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A son, a husband, a brother battle for their lives

Manu A B in Mumbai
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July 12, 2006 17:51 IST
Last Updated: July 12, 2006 18:18 IST

An inconsolable mother sits outside the Intensive Care Unit at the Karuna Hospital in the Mumbai suburb of Borivali. Holding a rosary, she is praying desperately.

Inside, her only son, 18-year-old Vikrant Khanwilkar, is battling for his life, having been grievously injured in Tuesday's blasts in Mumbai. She says a bright and lively Vikrant is a second-year microbiology student at the city's Wilson College.

The grief-stricken mother has been sitting there since 2 am along with her husband Satish, an art director at Priya Maitrini, a Marathi magazine.

The shocked father tried calling up his son as soon as he heard about the blasts, as Vikrant was supposed to have reached home by that time. Their attempts to call him were futile. Later at night, they came to know that someone in their building in the same train died in the blast.

The people who were with him in the train informed them that Vikrant too was in the same train and asked them to check out at the hospitals.

The stunned family made further enquiries and finally located him at Bhagwati Hospital. He had borne the brunt of the severe explosion, his face is now almost beyond recognition.

He was later shifted to the ICU at Karuna Hospital. Now on a ventilator, a fair and frail-looking Vicky (as he is fondly called) is gasping for life, oblivious of the tragedy that has struck him and others in his beloved city.

"He is still bleeding and is being given blood. His mother has not been even allowed to go inside and see her son as she will not be able to bear the nightmarish sight," says a family friend.

"I am worried about my aunty," says Aparna, the lady's niece. "We are all praying that he (Vikrant) recovers."

"Satish," a relative of the Khanwilkars says, "is so shocked that he can't remember things. He can't even remember which doctor is attending to his son. He is only praying for his son."

"I am very confused and I am not able to remember things. My son just completed 18 years of age. He left home as usual. We never imagined such a tragedy would happen to us. On some days he used to leave early from college. I wish he had left a little earlier yesterday," says the anxious father as he walks into the ICU to see Vikrant again.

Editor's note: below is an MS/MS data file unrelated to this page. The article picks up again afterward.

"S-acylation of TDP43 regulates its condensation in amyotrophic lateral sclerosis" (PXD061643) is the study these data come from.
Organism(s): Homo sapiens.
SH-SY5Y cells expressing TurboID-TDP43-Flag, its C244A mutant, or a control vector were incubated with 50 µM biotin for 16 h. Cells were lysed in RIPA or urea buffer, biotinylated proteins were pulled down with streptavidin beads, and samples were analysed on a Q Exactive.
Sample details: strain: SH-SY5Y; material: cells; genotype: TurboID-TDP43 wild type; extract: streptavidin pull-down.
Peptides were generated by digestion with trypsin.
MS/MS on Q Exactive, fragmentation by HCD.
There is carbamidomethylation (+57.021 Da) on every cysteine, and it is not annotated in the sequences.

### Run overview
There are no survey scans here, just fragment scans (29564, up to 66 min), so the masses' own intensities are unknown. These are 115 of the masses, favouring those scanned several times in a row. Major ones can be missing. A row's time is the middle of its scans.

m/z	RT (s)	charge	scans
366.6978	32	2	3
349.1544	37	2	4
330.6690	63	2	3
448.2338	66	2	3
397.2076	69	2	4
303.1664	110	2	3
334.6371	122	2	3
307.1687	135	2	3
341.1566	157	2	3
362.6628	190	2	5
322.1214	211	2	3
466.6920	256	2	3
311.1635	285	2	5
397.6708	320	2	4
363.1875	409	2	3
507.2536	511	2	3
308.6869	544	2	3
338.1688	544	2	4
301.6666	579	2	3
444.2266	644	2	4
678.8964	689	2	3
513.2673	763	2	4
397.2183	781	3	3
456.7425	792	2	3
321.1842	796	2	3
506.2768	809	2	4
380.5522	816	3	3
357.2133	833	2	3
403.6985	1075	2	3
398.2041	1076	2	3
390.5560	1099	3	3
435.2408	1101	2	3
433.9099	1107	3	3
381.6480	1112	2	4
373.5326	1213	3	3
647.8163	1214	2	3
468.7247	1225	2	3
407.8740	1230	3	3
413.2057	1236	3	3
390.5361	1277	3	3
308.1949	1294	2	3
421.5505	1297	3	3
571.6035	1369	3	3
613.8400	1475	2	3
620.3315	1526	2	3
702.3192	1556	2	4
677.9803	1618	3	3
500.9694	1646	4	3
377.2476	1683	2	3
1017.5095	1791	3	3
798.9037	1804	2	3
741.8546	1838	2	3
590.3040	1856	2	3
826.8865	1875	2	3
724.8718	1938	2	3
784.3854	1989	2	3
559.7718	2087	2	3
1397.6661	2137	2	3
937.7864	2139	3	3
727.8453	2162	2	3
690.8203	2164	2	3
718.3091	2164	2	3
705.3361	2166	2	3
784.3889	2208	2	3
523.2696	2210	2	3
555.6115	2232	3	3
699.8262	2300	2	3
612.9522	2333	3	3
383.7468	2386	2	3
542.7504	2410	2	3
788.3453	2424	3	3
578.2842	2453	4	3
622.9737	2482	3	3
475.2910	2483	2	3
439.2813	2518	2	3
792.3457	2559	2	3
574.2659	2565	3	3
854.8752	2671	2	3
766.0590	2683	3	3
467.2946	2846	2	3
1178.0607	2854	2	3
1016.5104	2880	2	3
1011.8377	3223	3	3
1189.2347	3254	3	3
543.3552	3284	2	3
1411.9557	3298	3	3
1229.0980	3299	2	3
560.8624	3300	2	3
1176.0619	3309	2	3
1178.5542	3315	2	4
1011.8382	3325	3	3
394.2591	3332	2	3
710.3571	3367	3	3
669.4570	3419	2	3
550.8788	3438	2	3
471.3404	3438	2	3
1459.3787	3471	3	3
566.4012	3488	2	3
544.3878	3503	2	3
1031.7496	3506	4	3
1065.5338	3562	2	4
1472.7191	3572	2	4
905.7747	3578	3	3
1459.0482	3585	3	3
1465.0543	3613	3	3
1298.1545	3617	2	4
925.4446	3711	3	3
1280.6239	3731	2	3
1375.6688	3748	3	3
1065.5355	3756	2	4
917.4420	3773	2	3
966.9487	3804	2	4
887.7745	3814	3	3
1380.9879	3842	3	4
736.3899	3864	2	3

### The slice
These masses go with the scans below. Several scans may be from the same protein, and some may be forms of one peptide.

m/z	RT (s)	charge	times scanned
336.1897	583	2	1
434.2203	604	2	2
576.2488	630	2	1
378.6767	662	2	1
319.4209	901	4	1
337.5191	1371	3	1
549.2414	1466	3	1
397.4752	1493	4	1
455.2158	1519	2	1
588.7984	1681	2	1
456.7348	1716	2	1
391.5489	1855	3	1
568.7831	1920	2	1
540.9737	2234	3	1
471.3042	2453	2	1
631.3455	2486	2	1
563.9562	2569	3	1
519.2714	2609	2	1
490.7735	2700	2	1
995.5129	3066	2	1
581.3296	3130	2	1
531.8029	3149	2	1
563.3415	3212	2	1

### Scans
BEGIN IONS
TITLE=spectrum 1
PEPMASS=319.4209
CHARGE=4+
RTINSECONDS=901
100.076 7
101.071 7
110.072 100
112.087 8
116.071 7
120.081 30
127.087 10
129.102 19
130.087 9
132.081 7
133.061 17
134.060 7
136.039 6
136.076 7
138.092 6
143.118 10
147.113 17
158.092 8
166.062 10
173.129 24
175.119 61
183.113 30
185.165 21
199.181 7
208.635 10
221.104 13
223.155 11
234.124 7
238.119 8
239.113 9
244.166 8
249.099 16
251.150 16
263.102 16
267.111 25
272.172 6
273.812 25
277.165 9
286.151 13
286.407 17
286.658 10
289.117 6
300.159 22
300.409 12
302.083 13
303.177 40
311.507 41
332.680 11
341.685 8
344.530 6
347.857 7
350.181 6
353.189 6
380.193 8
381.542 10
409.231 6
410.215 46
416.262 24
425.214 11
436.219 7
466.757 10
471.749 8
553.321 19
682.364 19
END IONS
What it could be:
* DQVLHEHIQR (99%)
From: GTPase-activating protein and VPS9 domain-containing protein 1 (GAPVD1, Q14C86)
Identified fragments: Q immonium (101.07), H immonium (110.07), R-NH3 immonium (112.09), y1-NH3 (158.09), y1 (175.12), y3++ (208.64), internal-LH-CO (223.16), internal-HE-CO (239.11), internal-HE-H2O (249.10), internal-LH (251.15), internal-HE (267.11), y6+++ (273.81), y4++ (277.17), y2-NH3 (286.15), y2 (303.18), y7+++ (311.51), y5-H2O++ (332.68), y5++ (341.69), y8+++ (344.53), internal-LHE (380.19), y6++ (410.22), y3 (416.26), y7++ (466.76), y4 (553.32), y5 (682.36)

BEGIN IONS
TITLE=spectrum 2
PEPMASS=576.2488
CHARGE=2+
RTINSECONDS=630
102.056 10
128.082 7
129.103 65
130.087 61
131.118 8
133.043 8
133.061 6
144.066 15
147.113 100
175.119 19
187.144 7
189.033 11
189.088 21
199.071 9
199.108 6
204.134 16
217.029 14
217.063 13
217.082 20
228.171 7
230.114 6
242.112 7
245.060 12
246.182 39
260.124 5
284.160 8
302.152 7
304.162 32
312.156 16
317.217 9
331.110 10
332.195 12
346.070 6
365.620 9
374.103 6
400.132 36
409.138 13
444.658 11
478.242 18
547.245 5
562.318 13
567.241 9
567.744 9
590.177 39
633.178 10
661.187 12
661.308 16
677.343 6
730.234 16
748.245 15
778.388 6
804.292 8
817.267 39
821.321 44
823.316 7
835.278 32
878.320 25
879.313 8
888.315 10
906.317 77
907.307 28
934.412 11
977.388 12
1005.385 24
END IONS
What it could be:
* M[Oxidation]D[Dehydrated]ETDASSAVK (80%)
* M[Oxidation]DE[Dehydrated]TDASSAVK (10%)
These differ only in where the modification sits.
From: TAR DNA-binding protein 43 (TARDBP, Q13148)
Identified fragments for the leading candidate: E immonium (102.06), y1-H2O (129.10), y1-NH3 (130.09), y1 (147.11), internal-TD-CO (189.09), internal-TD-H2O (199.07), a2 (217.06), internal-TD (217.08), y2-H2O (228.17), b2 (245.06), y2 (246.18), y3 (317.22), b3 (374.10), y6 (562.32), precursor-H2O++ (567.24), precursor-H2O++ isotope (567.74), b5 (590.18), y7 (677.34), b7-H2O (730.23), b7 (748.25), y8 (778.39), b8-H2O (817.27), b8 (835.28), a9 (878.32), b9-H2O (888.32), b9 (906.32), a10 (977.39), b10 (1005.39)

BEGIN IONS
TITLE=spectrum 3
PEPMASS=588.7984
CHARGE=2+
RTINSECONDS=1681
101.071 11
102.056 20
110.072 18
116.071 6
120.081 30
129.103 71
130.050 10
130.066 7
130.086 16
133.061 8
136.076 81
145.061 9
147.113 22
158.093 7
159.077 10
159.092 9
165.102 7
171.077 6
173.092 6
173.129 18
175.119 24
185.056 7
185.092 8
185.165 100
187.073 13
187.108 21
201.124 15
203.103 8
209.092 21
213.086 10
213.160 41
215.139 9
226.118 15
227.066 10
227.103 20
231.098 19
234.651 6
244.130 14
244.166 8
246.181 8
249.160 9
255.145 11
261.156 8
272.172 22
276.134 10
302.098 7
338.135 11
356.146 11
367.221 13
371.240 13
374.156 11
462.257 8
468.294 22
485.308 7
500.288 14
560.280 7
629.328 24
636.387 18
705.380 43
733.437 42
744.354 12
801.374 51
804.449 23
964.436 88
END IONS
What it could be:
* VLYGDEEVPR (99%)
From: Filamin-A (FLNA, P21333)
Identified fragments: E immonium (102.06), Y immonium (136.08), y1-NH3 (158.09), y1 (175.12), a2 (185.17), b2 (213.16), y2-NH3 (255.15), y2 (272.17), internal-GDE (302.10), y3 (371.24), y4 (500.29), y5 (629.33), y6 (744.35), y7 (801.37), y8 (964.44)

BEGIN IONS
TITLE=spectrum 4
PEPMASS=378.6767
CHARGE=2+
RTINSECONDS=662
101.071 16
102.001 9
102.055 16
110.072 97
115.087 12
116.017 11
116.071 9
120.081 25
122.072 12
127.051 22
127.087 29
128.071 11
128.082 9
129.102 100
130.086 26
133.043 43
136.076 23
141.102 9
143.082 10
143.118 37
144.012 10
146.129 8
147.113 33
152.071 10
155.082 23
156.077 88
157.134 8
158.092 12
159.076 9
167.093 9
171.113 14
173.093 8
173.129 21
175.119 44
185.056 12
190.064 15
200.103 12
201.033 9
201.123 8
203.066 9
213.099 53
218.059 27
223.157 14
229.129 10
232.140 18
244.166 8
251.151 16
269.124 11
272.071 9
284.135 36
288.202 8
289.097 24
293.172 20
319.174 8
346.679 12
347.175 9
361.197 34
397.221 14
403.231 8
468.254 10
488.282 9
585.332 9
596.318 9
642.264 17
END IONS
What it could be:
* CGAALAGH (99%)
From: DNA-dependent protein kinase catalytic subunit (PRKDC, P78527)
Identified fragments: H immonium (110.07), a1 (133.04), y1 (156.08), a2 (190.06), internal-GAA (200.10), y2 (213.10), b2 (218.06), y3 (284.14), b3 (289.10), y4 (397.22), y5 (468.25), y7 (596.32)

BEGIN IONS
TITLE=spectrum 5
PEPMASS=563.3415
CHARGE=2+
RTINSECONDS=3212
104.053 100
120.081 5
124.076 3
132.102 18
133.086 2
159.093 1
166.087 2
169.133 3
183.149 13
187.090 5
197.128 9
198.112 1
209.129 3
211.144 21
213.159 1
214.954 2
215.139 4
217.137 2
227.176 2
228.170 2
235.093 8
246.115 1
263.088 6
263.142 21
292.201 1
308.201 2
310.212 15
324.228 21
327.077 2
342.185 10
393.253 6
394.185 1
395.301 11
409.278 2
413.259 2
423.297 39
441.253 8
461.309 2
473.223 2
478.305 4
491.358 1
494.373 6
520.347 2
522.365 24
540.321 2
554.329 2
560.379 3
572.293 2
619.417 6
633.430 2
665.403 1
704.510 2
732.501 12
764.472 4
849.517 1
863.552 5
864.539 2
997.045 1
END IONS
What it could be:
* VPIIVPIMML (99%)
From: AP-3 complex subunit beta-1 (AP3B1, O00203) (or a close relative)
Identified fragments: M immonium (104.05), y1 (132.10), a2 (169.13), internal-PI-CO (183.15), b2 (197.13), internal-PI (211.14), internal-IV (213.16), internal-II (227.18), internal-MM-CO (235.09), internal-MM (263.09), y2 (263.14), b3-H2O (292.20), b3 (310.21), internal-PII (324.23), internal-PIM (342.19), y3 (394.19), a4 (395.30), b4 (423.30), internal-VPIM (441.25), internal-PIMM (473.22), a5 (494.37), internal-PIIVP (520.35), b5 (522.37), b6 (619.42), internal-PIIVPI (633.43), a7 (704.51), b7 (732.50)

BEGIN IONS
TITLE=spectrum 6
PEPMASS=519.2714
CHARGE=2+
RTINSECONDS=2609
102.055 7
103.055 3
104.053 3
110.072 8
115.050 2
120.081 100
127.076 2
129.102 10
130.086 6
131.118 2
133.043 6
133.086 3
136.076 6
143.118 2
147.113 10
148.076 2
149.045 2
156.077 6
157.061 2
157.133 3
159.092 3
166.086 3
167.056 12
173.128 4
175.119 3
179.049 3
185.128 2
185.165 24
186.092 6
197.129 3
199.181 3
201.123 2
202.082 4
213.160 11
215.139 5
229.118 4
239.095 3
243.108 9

A wife's grief

A tearful Indira Thackeray comes out of the ICU after a glimpse of her husband, Ramesh Thackeray, who is critical. Ramesh works with the Mumbai police.

"He called me at 5 pm when he boarded the train," says Indira. "We never thought he would never make it home."

When she heard about the blasts, she tried calling him but did not get through. She feared he was hit by the blast, but she could have never imagined that he would be in such a state.

He lost his hand

Answering continuous calls on his mobile phone, Ramesh Moradia is tense. His brother Dinesh is in the ICU. He has lost his right hand, and is serious. "His (Dinesh's) hand was ripped off in the blast. He was out of town and had come back to Mumbai only yesterday. Every day he leaves from work very late. Unfortunately, he wanted to reach home early and took the ill-fated train," sobs Ramesh.

There are 28 blast victims at the Karuna Hospital. "There are 10 patients in the ICU. A couple of cases are very critical," says Dr Akshay Bhagat.

While the doctors are trying their best to save the injured, the victims lie inside the ICU, unaware of the tragedy that has changed their lives forever.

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